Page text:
At the dancehall (a repurposed fairgrounds grange hall) the Brazilbeat Soundsystem, which is now based in New Zealand, combined DJing with live percussion for a rhythmic tour of Brazil.

It had been a day of big artists with big hits, and it ended with one of Jamaica’s most successful artists of all time, Beres Hammond. Beres is often called a lover’s rock artist, but the stories in his songs are never sappy romances. Instead they depict adults making their way through a complicated world. Live, with his sprawling Harmony House band and singers, Beres adds another level of soul that makes already classic songs just a little bit more meaningful.

While Saturday had been heavy on male Jamaican acts, Sunday had more of an international flavor as well as some noteworthy ladies of reggae. You could call Wesli, the Haitian-bred, Montreal-based singer, songwriter, and hot guitarist, a one-man world music festival. Along with his band of multi-instrumentalists he touched on reggae, Kompas, soukous, and the Haitian rara horns which like reggae are a symbol of resistance. This was Wesli’s first time touring the West Coast and he quickly had a large crowd dancing in front of the stage. It was nice to see this great artist who’s been deservedly making fans on the East Coast go over so well. He’ll be touring throughout Canada the rest of this summer and also has a pair of upcoming shows in Vermont.

A few Bay Area artists represented Brazilian culture on the Village Stage. Capoeira school Aqua de Beber showed off its exciting moves. Batuki mixed samba drumming and dancing with an electric band that echoed San Francisco’s psychedelic rock heritage.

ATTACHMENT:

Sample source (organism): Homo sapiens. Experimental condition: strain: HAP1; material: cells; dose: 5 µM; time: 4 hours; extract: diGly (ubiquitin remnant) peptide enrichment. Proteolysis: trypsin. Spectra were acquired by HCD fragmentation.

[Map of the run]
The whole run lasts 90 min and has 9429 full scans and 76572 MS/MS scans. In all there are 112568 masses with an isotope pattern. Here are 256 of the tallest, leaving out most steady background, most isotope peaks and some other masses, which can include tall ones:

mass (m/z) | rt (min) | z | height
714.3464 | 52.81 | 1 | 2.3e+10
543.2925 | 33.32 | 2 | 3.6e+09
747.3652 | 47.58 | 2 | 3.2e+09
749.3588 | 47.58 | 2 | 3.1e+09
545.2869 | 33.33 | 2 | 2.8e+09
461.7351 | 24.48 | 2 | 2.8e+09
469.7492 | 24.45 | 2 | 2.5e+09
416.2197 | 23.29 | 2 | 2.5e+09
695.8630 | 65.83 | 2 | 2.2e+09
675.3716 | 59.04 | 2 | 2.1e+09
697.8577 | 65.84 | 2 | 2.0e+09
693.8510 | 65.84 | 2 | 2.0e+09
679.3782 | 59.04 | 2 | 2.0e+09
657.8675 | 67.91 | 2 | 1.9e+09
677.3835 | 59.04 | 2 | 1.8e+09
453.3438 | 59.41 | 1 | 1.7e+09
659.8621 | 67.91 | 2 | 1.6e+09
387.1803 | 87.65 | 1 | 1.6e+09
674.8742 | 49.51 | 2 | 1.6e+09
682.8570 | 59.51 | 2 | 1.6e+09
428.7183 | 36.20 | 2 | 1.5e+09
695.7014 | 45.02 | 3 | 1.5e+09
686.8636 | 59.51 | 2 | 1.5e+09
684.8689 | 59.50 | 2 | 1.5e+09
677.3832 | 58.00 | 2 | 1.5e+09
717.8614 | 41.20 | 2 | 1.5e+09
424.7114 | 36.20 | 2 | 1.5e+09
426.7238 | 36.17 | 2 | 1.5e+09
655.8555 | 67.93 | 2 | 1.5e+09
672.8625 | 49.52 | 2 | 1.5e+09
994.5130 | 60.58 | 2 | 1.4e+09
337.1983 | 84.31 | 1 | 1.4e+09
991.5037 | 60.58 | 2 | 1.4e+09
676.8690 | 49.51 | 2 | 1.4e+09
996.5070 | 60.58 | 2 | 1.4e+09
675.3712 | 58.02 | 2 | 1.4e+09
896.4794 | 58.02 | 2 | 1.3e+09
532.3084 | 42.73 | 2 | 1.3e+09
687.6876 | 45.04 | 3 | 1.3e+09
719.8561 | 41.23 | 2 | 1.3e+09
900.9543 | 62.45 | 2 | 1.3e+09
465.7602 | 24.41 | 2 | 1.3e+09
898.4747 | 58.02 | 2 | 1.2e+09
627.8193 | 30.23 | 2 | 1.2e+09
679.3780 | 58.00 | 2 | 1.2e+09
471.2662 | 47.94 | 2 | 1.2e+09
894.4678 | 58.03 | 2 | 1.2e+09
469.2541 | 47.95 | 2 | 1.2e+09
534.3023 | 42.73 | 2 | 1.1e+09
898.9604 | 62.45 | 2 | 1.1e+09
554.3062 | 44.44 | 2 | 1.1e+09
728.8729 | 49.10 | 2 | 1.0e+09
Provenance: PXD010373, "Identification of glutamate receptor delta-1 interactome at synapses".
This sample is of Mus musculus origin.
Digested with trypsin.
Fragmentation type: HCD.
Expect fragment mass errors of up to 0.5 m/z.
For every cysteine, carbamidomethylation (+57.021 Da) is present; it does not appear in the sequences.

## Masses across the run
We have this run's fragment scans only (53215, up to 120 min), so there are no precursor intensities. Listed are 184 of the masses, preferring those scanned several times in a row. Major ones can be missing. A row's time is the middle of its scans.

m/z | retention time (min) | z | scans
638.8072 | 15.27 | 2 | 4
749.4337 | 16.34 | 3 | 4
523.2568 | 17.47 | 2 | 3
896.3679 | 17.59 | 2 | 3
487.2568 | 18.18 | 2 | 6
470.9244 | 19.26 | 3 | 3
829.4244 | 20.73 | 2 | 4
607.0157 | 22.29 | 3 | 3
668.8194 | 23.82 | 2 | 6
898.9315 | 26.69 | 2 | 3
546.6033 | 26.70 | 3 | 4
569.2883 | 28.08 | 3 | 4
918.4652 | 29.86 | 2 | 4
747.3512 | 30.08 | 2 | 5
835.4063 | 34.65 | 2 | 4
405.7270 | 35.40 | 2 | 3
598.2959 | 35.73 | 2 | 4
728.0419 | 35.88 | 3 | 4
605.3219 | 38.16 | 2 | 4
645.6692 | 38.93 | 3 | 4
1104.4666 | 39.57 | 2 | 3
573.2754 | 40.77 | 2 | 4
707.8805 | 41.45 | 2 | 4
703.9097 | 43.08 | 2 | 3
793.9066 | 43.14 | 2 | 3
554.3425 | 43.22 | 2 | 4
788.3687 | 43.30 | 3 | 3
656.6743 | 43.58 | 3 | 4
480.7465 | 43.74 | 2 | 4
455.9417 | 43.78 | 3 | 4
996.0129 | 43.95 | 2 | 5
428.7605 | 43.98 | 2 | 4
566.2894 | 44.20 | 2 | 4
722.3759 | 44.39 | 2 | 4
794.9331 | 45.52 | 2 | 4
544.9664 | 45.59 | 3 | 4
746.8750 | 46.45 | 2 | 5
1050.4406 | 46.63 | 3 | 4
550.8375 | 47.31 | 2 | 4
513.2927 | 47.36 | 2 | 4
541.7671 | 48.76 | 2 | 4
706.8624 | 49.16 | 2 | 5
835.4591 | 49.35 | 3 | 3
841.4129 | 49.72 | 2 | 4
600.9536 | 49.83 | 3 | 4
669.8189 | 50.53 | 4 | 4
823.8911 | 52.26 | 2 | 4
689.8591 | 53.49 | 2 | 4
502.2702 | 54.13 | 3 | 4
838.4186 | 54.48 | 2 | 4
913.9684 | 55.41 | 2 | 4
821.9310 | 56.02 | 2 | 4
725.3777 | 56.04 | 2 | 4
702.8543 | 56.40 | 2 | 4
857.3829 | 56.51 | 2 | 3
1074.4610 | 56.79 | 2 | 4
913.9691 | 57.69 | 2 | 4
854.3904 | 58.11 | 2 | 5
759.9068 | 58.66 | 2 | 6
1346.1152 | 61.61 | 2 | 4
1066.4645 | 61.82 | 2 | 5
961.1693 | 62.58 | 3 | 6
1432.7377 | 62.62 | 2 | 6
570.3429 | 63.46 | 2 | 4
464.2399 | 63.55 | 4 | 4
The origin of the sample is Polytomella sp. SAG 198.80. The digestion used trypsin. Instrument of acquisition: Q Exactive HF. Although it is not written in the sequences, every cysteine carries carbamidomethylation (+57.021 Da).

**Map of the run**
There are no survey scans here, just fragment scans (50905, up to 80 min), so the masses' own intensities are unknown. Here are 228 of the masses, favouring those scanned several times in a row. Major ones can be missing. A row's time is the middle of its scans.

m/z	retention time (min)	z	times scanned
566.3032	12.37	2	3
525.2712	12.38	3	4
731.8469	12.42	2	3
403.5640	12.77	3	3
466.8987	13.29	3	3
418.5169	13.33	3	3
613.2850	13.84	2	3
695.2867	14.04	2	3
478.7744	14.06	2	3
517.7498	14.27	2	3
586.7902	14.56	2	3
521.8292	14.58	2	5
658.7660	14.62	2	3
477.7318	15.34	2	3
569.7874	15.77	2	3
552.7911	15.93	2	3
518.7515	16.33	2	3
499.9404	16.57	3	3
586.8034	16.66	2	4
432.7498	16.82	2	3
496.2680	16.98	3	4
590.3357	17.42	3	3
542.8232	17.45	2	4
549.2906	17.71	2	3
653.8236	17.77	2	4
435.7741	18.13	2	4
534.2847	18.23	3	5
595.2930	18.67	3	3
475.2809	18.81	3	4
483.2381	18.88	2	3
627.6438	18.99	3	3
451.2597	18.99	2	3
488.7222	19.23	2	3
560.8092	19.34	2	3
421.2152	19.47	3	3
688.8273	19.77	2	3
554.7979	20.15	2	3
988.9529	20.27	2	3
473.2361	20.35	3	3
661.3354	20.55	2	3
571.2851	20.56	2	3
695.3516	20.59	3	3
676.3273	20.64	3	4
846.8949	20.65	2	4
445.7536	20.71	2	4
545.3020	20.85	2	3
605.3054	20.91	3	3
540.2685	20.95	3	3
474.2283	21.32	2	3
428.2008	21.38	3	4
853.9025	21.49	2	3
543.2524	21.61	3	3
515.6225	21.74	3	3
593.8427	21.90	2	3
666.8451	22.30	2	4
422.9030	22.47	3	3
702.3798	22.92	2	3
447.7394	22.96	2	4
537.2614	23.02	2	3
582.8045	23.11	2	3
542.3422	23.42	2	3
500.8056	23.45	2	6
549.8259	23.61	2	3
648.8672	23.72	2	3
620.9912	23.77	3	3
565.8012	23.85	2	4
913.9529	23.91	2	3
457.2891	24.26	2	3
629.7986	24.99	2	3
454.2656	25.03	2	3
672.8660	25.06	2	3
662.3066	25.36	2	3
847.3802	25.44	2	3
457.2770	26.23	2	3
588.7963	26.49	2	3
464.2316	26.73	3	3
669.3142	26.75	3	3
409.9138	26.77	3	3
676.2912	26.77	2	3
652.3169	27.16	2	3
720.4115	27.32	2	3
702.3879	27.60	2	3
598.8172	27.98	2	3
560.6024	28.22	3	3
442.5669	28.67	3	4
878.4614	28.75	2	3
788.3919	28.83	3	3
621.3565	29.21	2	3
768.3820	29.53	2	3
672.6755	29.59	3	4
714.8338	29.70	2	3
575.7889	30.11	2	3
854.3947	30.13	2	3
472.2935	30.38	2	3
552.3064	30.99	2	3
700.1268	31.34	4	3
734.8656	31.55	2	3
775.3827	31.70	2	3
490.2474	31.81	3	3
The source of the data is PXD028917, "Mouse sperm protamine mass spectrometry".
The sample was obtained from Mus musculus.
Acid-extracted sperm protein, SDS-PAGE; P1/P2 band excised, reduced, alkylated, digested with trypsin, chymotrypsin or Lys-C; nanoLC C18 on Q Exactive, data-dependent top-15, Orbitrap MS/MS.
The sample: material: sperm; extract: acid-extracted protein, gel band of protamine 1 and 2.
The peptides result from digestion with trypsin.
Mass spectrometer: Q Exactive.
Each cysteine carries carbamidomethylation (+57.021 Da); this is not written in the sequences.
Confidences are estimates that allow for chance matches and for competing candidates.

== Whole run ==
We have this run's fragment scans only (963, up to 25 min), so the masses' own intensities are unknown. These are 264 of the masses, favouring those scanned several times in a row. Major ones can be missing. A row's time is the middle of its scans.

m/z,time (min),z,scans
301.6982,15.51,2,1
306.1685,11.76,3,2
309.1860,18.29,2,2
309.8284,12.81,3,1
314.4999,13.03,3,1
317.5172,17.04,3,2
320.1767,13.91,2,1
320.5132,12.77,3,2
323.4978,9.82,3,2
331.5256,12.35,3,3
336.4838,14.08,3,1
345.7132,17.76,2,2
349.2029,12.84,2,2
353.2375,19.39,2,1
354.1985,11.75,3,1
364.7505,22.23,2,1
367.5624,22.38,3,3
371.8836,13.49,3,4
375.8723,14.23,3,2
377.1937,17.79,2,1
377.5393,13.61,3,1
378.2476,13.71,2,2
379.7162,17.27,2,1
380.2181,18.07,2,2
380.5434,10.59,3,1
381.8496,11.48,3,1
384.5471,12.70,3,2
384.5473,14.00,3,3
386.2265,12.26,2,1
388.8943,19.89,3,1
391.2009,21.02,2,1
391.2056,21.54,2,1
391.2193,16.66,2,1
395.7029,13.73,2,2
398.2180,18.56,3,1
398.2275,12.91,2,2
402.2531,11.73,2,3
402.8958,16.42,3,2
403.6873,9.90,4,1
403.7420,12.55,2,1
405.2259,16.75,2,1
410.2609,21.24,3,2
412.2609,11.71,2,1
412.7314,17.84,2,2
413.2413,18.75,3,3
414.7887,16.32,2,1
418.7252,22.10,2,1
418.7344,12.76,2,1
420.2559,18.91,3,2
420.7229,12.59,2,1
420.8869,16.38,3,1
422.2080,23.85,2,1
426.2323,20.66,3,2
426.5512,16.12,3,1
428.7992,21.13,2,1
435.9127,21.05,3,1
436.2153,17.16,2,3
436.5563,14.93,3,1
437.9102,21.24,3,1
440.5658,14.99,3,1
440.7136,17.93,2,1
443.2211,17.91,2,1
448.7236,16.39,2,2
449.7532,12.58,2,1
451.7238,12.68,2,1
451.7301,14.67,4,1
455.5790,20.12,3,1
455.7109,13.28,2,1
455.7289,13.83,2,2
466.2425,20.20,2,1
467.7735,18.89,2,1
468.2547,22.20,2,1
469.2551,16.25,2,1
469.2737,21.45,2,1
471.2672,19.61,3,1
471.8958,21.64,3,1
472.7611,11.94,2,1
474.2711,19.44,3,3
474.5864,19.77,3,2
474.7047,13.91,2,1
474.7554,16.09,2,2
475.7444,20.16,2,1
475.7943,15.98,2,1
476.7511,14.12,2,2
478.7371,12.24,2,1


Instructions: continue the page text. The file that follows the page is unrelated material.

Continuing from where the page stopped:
Meanwhile, Malian superpicker Bassekou Kouyate and his family band Ngoni Ba finished their current U.S. tour with the kind of scorching performance that’s made them a longtime Afropop favorite. Based on the response it looked like Bassekou made a lot of new fans in Boonville.

SNWMF is famous for exclusive sets by important figures in reggae history – even, as festival MC and L.A. historian and radio host Junior Francis put it, if they’re “one step from nursing home.” The troubled but powerful singer Junior Byles’ only U.S. date was at the fest, as was Prince Buster’s only time performing West of the Mississippi. One of the great queens of Studio One music was Norma Fraser, who despite having lived in the U.S. for years is rarely found on reggae stage shows. Expertly backed by L.A.’s Kingston a Go Go, Norma showed that she’s still quite a spitfire on stage – or as she put it, referencing her barely five feet stature and a common Jamaican proverb, “Me likkle but me tallawah.” Fraser’s set included a handful of her Studio One recordings but mostly focused on crowd pleasing reggae classics from her peers like Toots and the Maytals, Desmond Dekker, and Bob Marley before ending with her smash version of “The First Cut is the Deepest.”